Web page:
CONSUMERS SHIFT AWAY FROM NECESSITY-DRIVEN SPENDING


CONSUMERS SHIFT AWAY FROM NECESSITY-DRIVEN SPENDING

Consumer spending has kept the American economy afloat throughout the twentieth century, but the way consumers spend their money has changed significantly over the past 70 years. Consumer-durable spending as a percentage of personal consumption expenditures has hovered in the range of 10 to 13 percent since 1929, with a slight peak in 1950 at 16 percent, but the share of consumer spending on nondurable goods and services has varied significantly. Nondurable spending includes such essential categories as food and clothing along with discretionary categories of gasoline, fuel oil, tobacco, toiletries, semidurable home furnishings, cleaning supplies, drugs and sundries, toys, stationery, magazines, newspapers, flowers, seeds, and potted plants. Nondurable spending accounted for as much as 51 percent of personal consumption expenditures in 1950 to as little as 30 percent in 2000. One reason for the significant decline is that essentials (for example food and clothing) now cost less relative to total income. In the later decades of the twentieth century, essentials have captured far less of the consumers' budget. In 1930, food alone comprised nearly 26 percent of personal consumption expenditures, and clothes took another 11 percent. Compare that 37 percent budgeted to essentials in 1930 with consumer spending in 2000 on the same necessities, where food (14 percent) and clothing (5 percent) together accounted for only 19 percent of total expenditures. Today, after consumers budget for essentials, they have a substantial amount of money left to spend on discretionary items, as shown in Figure 1.2.

 

1930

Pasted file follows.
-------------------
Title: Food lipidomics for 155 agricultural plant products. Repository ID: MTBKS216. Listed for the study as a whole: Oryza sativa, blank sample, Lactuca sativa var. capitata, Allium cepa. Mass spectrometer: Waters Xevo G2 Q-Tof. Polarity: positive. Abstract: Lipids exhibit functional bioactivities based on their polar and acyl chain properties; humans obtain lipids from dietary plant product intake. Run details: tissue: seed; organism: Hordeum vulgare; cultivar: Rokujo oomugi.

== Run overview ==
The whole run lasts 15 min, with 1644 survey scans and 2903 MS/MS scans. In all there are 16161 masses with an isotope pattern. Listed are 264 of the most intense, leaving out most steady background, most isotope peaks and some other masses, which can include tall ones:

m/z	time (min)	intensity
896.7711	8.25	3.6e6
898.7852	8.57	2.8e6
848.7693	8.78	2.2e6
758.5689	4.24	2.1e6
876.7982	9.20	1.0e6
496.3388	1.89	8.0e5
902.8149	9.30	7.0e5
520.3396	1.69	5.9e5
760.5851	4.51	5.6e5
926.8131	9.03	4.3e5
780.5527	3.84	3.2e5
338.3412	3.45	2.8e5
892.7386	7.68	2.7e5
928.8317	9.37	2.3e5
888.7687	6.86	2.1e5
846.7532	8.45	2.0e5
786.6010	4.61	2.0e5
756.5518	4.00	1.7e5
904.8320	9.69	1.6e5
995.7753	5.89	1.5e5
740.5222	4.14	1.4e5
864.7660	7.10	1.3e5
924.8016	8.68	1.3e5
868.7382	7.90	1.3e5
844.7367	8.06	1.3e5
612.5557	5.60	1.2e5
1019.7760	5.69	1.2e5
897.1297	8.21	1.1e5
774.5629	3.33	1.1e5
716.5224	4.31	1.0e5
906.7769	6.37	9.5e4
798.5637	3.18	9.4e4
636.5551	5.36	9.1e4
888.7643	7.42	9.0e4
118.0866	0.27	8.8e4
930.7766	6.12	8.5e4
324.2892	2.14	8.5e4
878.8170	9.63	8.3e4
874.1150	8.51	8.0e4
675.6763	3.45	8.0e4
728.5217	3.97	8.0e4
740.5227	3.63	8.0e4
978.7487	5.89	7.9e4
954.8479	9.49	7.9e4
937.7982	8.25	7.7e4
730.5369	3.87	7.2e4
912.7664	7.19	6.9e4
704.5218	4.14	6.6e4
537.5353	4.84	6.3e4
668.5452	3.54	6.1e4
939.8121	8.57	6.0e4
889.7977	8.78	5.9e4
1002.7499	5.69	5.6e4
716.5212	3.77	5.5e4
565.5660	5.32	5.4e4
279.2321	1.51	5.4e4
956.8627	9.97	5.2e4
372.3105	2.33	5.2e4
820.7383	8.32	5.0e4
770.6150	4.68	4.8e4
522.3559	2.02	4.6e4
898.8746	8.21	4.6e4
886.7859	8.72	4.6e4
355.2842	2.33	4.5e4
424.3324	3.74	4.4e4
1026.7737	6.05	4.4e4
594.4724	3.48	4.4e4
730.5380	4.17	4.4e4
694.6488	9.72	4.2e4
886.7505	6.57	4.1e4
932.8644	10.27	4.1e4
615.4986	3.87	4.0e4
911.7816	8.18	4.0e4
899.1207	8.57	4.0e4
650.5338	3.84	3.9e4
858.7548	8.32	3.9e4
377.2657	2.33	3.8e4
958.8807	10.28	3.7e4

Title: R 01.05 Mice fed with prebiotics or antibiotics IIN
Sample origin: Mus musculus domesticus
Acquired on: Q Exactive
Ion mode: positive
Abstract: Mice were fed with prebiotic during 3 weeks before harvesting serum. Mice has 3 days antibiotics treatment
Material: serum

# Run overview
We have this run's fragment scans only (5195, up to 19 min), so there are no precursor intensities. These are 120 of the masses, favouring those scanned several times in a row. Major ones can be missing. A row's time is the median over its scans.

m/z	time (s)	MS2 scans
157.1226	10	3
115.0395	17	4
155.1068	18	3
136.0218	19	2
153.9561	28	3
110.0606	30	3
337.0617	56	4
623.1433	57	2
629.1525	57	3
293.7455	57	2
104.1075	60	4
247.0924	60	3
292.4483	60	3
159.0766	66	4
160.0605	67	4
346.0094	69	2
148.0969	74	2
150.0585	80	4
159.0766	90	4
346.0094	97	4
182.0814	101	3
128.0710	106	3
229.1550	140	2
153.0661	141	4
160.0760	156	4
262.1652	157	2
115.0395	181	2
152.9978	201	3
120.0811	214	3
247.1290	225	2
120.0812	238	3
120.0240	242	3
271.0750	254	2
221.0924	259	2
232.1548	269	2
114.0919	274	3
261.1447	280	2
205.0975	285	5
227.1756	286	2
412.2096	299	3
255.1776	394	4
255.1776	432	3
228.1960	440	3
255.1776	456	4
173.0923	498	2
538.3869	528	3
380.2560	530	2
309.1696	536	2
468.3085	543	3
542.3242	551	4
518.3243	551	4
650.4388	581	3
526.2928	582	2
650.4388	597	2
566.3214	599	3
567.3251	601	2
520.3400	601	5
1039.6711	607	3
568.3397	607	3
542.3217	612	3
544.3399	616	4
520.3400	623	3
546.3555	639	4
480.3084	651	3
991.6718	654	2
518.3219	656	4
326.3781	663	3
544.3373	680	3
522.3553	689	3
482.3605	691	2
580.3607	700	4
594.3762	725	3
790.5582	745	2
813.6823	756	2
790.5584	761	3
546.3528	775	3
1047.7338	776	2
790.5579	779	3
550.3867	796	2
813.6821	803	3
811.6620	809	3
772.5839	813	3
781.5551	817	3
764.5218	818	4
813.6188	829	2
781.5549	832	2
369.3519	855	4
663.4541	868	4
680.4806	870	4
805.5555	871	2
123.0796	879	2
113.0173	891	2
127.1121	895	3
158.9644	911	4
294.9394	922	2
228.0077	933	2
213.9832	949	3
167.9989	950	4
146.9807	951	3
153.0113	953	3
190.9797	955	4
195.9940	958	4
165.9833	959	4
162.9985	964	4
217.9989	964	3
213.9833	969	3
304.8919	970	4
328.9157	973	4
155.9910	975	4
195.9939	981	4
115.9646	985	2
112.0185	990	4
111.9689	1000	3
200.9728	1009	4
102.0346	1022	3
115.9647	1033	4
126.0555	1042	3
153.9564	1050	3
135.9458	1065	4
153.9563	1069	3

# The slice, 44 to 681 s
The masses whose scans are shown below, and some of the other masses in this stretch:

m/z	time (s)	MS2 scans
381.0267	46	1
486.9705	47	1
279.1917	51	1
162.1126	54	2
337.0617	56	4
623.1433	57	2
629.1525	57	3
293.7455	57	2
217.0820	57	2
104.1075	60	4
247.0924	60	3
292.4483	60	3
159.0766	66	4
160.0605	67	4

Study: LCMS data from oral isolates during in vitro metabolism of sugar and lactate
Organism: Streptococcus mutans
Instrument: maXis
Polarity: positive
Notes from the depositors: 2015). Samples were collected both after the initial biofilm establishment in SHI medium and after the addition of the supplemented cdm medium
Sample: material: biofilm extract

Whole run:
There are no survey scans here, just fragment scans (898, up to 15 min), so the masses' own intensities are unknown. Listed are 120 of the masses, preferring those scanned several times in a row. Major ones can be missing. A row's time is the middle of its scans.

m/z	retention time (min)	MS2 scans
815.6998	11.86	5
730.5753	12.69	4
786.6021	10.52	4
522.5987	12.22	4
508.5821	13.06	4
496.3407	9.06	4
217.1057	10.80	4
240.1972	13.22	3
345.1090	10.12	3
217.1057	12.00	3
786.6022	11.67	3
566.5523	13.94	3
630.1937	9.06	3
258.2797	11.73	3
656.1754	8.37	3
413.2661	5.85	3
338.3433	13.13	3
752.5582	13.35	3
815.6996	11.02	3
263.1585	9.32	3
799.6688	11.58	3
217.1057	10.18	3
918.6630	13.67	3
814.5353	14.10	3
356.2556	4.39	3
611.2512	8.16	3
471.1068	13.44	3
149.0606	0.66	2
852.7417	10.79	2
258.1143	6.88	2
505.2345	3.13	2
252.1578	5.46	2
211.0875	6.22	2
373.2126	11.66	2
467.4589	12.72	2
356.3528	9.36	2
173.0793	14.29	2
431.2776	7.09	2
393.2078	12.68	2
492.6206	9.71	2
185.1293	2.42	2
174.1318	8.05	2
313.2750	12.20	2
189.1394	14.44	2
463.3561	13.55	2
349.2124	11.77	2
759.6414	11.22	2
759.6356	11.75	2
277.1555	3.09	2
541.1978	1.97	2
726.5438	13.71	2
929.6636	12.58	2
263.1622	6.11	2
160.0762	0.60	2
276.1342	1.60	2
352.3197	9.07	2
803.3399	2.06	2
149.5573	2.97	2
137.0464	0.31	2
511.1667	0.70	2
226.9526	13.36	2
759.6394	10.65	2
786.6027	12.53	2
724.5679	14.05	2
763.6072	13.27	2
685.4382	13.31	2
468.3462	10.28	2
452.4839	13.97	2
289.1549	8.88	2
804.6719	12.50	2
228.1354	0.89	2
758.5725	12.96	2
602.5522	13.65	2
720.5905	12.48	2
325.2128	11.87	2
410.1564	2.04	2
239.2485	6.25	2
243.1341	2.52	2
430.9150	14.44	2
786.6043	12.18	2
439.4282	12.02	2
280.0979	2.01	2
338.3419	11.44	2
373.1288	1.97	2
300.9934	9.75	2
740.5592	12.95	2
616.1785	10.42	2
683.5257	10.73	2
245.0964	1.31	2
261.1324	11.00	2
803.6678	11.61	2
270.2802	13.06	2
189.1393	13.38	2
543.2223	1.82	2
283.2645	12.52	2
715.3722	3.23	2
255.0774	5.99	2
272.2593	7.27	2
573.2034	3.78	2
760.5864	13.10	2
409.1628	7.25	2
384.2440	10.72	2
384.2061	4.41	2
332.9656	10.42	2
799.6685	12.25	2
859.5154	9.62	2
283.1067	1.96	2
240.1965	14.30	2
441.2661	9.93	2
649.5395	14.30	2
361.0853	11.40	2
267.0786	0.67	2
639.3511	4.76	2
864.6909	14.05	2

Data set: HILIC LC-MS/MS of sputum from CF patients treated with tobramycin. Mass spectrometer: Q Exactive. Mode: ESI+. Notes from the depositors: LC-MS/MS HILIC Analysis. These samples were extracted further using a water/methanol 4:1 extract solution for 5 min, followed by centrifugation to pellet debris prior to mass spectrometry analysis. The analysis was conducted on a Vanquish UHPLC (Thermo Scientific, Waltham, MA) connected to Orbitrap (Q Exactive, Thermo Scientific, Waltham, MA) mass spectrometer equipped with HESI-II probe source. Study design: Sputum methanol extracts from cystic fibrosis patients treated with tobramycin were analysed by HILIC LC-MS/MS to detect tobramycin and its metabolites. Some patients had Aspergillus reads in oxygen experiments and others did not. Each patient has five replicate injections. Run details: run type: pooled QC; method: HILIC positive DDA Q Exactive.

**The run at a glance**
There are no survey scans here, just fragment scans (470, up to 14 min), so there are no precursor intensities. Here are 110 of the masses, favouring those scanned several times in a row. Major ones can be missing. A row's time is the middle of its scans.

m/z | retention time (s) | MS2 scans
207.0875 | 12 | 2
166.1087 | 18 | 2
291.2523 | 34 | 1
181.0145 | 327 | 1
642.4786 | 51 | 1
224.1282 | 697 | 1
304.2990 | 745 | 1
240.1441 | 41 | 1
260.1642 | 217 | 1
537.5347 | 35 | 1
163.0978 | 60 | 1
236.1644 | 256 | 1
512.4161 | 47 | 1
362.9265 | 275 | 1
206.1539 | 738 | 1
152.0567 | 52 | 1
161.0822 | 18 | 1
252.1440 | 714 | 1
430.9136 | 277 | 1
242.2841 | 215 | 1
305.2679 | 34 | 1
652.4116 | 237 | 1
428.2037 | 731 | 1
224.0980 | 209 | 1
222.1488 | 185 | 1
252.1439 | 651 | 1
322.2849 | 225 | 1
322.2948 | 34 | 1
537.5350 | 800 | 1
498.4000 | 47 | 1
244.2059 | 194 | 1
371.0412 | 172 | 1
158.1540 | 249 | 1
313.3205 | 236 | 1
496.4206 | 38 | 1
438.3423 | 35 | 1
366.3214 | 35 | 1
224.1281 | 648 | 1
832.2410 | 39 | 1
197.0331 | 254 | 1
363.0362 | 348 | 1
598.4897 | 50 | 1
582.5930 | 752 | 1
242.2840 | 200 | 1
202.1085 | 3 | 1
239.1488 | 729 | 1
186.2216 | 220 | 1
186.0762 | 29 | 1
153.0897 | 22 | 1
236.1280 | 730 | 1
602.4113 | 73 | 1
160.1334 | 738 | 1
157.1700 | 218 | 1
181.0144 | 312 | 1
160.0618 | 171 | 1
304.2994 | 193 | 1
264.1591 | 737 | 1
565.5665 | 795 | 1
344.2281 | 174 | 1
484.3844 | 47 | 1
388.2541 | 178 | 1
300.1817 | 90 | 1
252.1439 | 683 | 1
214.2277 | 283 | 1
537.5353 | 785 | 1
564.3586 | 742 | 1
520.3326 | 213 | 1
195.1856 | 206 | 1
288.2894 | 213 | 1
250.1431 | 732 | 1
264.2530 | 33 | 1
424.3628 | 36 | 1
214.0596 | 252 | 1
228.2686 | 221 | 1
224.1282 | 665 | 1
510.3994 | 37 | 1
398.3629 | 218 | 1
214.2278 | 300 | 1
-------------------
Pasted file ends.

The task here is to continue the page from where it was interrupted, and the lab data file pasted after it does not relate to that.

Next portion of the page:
1940

1950

1960

1970

1980

1990

2000

Durables

10.3

11.0

15.9

13.0

13.1

12.2

12.2

12.2

  • Motor vehicles

3.1

3.9

7.1

5.9

5.5

4.9

5.4

5.2

  • Other

1.6

1.5

1.7

1.7

2.1

2.3

2.3

2.5

  • Furniture

5.4

5.3

7.1

5.4

5.5

4.9

4.5

4.6

  • Discretionary

4.7

5.4

8.8

7.6

7.6

7.2

7.7

7.7

Nondurables

48.4

6.0

51.0

46.0

41.9

39.5

32.5

29.6

  • Food

25.6

28.4

28.0

24.8

22.2

20.2

16.6

14.2

  • Clothing and shoes

11.4

10.5

10.2

8.1

7.4

6.1

5.3

4.7

  • Gas and oil

4.7

5.3

4.6

4.8

4.1

5.8

3.1

2.7

  • Other

6.7

7.9

8.2

8.3

8.3

7.4

7.4

7.9

  • Discretionary

11.4

13.2

12.8

13.1

12.4

13.2

10.5

10.6

Services

41.3

37.1

33.1

41.0

45.0

48.4

55.3

56.2

  • Housing

16.0

13.6

11.3

14.5

14.5

14.5

15.3

14.3

  • House operations

5.6

5.6

4.9

6.1

5.8

6.5

5.9

5.7

  • Transportation

3.1

2.9

3.2

3.4

3.7

3.7

3.7

4.1

  • Medical care

3.3

3.2

3.7

5.3

7.8

10.3

14.1

14.8

  • Recreation

2.4

2.4

2.0

2.1

2.3

2.4

3.2

3.8

  • Other

11.0

9.1

7.9

9.6

10.9

11.0

13.1

15.6

  • Discretionary

16.5

14.4

13.1

15.1

15.9

17.1

20.0

23.5

Total Discretionary

32.6

33.0

34.7

35.8

36.9

37.5

38.2

41.8

Source: Bureau of Economic Analysis, NIPA tables


Figure 1.2: Spending on Discretionary Items as a Percentage of All Personal Consumption Expenditures (PCE)

In the later decades of the twentieth century, essentials have captured far less of the consumers' budget.

In the current economy, the services category has captured share from other categories, especially consumer nondurable spending. Services include essentials such as housing, as well as discretionary expenses, such as recreation, education, transportation, and many household operations. Various personal services such as legal, payments to financial institutions, donations to religious and welfare groups, and foreign travel are also included in the discretionary spending for services. In 1940, services made up only one-third of consumer spending, while in 2000 services rose to a startling 59 percent, an increase of 26 percentage points.

Another category of spending that most contemporary Americans would call an essential expenditure is medical care. In 2000, medical care accounted for more consumer spending, 14.8 percent, than did housing, with a 14.3 percent share. Of all spending categories, medical care has increased the most since 1930, when it represented only 3.3 percent of personal consumption expenditures.